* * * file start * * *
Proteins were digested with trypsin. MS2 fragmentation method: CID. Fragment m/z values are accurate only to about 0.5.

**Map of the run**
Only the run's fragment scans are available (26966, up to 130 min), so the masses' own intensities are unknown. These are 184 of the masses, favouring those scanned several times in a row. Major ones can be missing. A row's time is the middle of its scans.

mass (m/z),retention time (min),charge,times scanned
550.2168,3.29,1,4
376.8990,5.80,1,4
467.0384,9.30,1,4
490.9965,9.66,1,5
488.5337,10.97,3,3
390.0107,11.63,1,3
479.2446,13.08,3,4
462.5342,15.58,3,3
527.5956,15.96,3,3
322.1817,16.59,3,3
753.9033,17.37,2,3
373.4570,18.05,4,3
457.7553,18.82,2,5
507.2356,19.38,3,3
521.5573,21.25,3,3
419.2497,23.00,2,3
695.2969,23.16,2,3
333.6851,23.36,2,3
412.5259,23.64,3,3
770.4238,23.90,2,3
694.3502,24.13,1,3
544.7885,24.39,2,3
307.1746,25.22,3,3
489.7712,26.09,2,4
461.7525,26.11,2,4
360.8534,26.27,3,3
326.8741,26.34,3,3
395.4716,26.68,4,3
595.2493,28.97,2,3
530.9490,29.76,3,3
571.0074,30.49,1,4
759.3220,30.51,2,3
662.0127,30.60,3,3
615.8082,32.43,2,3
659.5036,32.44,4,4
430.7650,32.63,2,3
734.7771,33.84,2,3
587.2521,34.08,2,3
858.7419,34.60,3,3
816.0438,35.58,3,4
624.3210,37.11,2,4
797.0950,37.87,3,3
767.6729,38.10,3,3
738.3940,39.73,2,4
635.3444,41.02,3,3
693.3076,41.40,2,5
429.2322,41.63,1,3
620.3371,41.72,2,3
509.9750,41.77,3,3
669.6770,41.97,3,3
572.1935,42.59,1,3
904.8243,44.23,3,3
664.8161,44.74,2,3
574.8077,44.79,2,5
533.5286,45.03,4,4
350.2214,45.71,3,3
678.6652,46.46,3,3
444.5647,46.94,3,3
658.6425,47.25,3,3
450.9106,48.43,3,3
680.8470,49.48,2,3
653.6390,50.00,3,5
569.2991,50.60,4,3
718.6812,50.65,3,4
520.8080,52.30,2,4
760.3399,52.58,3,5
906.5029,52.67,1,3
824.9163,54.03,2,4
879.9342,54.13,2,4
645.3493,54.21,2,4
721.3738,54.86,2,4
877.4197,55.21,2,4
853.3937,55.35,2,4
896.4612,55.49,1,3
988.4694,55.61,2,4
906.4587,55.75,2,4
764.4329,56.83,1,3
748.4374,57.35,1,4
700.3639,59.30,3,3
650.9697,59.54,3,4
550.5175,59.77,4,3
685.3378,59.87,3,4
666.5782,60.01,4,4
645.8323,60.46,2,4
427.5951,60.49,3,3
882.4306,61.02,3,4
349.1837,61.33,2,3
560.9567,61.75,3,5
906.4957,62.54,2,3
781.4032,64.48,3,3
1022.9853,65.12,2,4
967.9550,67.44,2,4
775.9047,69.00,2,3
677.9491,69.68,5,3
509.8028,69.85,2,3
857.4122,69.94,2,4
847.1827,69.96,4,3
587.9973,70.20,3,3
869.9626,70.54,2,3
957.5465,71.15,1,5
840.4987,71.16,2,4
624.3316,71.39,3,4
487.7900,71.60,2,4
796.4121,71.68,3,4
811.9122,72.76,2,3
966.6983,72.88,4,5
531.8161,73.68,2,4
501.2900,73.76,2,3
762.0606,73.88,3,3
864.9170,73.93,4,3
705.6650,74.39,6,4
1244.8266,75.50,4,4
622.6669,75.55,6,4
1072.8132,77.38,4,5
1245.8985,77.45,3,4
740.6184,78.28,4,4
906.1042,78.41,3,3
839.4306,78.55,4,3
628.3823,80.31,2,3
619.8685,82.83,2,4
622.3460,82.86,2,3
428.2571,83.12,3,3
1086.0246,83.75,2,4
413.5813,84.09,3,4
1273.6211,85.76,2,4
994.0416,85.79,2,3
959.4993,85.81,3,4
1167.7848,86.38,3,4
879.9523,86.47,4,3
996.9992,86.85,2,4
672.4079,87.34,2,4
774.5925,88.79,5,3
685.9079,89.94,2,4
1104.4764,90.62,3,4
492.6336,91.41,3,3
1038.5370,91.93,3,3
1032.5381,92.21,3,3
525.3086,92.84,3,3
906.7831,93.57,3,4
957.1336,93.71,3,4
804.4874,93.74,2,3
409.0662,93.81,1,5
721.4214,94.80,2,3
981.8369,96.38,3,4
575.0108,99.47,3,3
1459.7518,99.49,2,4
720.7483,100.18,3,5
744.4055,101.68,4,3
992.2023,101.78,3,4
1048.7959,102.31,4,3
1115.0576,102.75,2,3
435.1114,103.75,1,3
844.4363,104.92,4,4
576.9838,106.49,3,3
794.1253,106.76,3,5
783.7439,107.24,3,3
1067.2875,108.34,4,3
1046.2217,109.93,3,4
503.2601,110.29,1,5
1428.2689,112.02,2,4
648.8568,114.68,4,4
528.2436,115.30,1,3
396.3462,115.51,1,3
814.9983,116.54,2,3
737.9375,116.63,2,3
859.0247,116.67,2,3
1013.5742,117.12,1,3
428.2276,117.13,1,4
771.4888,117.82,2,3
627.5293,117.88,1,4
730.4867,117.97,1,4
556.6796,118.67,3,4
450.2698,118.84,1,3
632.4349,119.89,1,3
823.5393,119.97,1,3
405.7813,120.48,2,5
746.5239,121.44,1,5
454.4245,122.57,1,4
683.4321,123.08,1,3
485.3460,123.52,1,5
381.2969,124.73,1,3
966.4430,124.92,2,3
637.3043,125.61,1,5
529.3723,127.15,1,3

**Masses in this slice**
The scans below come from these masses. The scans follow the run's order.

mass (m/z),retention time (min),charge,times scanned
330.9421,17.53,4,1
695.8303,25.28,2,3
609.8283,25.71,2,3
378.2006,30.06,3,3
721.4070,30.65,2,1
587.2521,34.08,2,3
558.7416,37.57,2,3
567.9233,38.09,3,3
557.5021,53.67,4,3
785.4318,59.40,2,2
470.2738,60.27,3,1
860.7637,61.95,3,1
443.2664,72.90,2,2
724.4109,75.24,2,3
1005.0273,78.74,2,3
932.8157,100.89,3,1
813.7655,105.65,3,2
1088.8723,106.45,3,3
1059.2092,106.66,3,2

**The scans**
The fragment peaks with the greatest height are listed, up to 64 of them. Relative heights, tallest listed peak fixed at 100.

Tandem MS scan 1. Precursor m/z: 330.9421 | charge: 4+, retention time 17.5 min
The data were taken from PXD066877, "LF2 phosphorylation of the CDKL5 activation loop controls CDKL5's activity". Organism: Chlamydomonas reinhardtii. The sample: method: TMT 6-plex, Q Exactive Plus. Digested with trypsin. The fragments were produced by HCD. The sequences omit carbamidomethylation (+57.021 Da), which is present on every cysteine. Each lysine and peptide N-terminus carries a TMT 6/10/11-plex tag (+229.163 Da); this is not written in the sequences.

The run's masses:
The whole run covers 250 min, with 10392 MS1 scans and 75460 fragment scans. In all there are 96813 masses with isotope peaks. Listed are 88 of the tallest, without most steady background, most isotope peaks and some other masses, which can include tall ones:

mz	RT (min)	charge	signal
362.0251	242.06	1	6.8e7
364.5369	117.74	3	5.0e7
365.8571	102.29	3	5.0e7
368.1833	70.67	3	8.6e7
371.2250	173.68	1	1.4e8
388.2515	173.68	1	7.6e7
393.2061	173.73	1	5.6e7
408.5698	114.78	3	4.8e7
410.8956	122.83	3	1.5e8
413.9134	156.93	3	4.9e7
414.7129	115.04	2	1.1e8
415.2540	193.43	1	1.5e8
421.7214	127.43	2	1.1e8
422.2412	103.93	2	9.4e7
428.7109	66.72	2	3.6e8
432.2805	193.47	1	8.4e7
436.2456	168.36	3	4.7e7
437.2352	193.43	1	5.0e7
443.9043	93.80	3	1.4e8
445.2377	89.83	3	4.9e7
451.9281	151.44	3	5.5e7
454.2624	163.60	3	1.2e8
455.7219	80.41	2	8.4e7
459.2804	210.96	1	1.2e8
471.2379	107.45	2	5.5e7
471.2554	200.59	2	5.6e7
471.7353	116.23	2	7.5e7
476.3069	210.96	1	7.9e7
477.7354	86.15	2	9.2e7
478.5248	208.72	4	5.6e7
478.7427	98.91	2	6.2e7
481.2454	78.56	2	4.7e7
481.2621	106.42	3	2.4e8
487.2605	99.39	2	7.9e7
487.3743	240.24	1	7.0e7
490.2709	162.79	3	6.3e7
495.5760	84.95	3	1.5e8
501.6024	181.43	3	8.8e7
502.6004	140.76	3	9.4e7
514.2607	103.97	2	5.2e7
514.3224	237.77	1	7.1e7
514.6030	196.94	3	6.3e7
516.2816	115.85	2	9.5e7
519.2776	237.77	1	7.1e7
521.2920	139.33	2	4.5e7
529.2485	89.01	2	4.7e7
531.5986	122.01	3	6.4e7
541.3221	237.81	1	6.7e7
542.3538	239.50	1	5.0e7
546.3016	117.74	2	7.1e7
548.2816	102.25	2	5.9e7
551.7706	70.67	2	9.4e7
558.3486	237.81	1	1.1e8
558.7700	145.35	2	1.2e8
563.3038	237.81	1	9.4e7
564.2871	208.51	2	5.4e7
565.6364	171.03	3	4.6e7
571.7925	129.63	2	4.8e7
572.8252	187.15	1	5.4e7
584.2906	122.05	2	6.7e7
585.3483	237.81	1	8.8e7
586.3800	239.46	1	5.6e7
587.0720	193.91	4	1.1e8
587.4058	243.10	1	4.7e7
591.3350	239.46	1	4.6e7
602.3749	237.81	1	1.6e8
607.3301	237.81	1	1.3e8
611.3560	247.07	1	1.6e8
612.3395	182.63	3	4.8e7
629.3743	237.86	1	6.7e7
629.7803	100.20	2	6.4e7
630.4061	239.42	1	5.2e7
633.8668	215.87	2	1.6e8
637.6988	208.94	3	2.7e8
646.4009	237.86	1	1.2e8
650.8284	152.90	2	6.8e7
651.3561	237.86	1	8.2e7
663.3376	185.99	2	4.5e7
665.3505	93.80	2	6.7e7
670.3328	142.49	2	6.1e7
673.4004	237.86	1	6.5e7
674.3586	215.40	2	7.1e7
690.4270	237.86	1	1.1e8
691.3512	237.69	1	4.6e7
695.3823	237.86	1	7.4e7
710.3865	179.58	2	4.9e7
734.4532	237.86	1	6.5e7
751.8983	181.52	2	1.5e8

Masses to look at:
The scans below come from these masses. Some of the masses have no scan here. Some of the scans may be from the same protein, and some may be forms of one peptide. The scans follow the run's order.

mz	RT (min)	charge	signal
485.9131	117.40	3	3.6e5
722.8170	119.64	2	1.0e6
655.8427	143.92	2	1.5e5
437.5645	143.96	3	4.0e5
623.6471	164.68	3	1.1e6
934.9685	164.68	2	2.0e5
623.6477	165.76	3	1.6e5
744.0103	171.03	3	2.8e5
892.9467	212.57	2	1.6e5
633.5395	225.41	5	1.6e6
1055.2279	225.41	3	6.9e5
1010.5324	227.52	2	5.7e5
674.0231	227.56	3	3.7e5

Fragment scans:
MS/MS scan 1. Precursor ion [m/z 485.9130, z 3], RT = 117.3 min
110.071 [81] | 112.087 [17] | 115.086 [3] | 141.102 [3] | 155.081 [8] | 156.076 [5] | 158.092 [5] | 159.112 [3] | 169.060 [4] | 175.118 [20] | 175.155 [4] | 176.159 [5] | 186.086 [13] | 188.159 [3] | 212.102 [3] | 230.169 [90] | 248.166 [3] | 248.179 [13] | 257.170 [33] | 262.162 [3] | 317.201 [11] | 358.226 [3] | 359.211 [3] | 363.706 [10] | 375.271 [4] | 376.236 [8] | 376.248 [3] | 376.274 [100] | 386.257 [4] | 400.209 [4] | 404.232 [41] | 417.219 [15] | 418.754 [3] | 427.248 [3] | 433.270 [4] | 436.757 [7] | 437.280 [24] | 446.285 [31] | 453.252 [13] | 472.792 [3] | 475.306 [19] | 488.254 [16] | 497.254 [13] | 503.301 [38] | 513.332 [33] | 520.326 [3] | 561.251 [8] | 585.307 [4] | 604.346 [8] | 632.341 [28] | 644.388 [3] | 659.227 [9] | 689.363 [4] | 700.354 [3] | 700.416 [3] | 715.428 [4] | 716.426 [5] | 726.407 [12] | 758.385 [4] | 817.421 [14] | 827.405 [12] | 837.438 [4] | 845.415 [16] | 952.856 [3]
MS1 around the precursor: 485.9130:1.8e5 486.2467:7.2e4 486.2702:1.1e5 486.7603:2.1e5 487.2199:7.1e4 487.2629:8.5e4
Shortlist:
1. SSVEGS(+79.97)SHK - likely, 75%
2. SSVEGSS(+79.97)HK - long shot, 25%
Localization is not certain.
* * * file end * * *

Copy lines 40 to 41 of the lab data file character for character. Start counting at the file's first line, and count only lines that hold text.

430.7650,32.63,2,3
734.7771,33.84,2,3